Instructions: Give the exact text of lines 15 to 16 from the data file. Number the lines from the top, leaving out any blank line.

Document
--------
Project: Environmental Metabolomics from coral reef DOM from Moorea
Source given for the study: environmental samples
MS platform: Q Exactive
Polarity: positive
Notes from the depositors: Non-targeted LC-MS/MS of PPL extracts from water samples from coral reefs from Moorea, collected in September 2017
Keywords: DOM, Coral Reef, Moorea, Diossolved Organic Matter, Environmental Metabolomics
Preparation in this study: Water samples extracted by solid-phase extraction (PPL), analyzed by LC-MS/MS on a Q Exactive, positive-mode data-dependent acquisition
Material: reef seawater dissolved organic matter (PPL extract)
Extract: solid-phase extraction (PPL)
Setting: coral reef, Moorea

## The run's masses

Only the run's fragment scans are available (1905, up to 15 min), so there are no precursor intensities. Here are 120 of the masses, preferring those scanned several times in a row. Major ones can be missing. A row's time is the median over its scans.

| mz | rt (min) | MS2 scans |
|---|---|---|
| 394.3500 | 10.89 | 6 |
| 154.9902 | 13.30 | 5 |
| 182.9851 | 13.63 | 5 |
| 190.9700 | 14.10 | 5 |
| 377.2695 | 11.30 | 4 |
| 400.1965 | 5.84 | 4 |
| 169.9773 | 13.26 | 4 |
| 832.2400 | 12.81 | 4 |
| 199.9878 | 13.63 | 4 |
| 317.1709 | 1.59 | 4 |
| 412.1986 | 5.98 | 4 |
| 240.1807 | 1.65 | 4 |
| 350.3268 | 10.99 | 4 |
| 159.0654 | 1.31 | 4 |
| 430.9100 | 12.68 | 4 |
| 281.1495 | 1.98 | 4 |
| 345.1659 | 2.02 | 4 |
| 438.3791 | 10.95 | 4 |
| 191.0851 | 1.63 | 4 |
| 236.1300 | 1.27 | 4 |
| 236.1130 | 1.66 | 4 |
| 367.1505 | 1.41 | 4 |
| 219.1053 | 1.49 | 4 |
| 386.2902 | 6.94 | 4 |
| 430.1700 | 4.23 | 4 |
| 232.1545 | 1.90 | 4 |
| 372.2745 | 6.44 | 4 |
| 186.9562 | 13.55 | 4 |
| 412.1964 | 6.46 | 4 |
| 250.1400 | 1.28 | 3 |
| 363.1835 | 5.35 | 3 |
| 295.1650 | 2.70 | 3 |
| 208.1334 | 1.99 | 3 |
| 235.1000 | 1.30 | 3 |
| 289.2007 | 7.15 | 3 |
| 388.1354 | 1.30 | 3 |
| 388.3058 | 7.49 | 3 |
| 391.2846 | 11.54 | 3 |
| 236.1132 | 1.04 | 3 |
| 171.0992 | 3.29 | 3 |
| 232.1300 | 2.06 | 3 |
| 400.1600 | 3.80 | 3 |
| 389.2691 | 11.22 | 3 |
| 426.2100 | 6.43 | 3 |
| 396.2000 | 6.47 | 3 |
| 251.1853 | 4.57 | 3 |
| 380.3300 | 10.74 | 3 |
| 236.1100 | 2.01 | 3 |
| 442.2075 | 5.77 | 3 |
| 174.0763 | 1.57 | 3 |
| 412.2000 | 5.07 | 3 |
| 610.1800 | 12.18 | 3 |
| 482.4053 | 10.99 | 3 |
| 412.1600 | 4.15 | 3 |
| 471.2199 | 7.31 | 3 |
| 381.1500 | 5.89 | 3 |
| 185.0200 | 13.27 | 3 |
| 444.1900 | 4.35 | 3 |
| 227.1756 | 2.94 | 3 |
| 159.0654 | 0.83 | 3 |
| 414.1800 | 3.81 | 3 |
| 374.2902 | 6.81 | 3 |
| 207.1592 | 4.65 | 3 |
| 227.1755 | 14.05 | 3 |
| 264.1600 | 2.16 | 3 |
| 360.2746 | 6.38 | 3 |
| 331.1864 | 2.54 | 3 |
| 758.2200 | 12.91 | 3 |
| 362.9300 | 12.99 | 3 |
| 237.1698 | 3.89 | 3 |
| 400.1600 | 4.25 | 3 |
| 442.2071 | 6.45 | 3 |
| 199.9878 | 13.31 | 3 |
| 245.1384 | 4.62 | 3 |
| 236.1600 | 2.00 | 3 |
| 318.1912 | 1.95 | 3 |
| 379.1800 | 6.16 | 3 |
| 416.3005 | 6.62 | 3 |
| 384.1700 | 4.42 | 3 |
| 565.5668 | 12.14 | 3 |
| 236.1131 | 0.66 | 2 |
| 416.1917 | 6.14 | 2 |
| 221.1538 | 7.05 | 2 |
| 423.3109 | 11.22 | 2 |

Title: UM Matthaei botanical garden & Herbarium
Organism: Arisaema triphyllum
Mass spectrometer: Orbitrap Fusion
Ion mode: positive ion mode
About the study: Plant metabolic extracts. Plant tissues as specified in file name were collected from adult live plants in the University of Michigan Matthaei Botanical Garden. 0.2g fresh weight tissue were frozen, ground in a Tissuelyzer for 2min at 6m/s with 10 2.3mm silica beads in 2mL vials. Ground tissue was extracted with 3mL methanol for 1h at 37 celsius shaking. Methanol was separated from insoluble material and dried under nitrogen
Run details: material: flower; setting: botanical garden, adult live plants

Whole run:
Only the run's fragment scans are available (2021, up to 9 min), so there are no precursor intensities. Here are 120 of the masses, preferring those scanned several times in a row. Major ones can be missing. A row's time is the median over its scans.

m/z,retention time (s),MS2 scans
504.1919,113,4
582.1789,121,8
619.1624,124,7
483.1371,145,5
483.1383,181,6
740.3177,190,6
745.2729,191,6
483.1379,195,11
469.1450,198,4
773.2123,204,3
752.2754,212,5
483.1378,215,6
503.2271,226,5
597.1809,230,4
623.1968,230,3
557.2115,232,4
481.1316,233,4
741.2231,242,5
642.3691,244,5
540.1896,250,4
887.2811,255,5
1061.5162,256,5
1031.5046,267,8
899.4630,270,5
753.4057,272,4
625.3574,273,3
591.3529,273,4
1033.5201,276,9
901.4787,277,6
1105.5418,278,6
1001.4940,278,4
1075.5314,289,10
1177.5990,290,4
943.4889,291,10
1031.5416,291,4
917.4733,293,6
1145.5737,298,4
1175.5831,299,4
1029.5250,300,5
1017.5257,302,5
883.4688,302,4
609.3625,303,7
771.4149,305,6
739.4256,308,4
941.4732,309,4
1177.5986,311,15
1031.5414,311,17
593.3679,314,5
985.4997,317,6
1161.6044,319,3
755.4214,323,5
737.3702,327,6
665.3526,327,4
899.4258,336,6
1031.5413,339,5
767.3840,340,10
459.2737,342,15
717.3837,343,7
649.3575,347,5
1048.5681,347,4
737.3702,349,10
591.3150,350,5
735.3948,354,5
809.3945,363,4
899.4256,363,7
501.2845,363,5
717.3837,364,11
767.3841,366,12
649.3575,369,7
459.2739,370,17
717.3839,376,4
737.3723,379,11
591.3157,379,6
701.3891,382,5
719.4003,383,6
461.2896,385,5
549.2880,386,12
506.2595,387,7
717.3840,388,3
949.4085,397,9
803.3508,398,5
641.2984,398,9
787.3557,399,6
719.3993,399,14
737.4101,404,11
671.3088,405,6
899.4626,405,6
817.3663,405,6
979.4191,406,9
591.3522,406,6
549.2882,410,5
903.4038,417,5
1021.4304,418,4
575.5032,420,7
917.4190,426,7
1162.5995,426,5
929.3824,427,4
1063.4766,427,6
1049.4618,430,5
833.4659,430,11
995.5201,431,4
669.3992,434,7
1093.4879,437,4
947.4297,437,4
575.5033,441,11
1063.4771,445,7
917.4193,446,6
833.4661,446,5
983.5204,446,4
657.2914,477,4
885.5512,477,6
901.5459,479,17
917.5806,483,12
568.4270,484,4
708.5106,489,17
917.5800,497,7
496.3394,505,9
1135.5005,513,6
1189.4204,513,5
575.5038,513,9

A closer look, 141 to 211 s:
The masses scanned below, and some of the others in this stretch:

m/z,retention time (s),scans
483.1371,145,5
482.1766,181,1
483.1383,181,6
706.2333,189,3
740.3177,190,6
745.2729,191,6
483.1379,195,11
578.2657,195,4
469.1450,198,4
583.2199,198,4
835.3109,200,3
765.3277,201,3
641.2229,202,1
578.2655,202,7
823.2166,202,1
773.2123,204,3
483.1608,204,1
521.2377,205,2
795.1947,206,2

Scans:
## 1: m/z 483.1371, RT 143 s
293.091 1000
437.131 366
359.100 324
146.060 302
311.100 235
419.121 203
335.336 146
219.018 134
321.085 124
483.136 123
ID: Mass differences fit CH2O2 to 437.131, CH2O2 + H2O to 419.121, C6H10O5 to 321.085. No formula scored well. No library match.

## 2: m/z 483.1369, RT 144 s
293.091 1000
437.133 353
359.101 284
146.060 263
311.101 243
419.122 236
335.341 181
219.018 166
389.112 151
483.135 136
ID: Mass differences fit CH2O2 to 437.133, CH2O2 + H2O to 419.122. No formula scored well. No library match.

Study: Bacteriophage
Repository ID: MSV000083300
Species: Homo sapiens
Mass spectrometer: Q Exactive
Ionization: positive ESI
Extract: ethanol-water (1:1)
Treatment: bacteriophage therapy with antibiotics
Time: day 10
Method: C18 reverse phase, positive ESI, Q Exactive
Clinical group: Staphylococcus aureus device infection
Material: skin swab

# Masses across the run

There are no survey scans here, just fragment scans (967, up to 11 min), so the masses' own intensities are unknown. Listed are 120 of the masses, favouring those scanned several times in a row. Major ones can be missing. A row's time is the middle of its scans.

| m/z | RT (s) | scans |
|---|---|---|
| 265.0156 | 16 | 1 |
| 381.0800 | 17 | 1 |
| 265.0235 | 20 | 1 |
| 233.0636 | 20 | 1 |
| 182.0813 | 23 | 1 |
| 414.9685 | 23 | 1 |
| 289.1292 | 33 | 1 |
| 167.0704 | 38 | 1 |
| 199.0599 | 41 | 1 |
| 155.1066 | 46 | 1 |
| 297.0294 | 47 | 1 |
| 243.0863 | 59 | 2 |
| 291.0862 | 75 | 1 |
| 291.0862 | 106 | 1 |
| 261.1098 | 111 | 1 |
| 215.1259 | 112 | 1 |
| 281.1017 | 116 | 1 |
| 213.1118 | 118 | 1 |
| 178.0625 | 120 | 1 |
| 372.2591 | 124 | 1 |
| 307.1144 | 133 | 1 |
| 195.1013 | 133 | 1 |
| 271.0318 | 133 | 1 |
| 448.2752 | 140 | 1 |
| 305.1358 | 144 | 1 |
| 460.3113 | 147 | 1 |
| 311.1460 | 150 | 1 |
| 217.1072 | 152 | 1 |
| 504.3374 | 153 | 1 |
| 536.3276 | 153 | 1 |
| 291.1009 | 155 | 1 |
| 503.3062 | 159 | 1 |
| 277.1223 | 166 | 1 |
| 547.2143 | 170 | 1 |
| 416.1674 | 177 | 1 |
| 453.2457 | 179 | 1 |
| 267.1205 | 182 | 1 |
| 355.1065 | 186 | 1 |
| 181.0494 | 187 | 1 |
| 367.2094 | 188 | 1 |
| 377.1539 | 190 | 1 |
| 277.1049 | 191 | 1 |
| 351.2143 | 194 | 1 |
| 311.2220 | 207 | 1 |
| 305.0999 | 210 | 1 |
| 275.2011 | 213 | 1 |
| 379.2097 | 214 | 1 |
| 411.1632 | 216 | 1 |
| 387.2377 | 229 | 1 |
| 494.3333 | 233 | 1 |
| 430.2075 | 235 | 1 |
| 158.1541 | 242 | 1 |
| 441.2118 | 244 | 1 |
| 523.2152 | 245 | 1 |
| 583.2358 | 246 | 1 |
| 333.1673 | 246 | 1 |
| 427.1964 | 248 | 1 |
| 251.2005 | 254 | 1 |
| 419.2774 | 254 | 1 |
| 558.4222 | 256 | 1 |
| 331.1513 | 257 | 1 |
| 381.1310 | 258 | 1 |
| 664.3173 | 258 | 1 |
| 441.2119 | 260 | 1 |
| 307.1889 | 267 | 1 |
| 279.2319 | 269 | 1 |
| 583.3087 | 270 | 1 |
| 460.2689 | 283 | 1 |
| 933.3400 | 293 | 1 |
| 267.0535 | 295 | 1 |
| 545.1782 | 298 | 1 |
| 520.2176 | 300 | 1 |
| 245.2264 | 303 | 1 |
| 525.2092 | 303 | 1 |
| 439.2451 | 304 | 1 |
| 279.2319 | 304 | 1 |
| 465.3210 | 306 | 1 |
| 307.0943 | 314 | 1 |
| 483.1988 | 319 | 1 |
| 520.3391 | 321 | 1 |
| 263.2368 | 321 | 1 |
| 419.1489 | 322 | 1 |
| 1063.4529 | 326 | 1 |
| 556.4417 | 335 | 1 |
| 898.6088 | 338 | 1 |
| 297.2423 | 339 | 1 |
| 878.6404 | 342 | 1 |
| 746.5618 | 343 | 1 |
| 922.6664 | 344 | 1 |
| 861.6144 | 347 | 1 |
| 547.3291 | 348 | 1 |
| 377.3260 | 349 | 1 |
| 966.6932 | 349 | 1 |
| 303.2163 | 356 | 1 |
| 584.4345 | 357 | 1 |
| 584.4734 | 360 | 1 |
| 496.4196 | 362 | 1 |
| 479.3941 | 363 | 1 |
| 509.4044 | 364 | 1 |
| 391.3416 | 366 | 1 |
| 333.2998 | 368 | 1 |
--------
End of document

| 394.3500 | 10.89 | 6 |
| 154.9902 | 13.30 | 5 |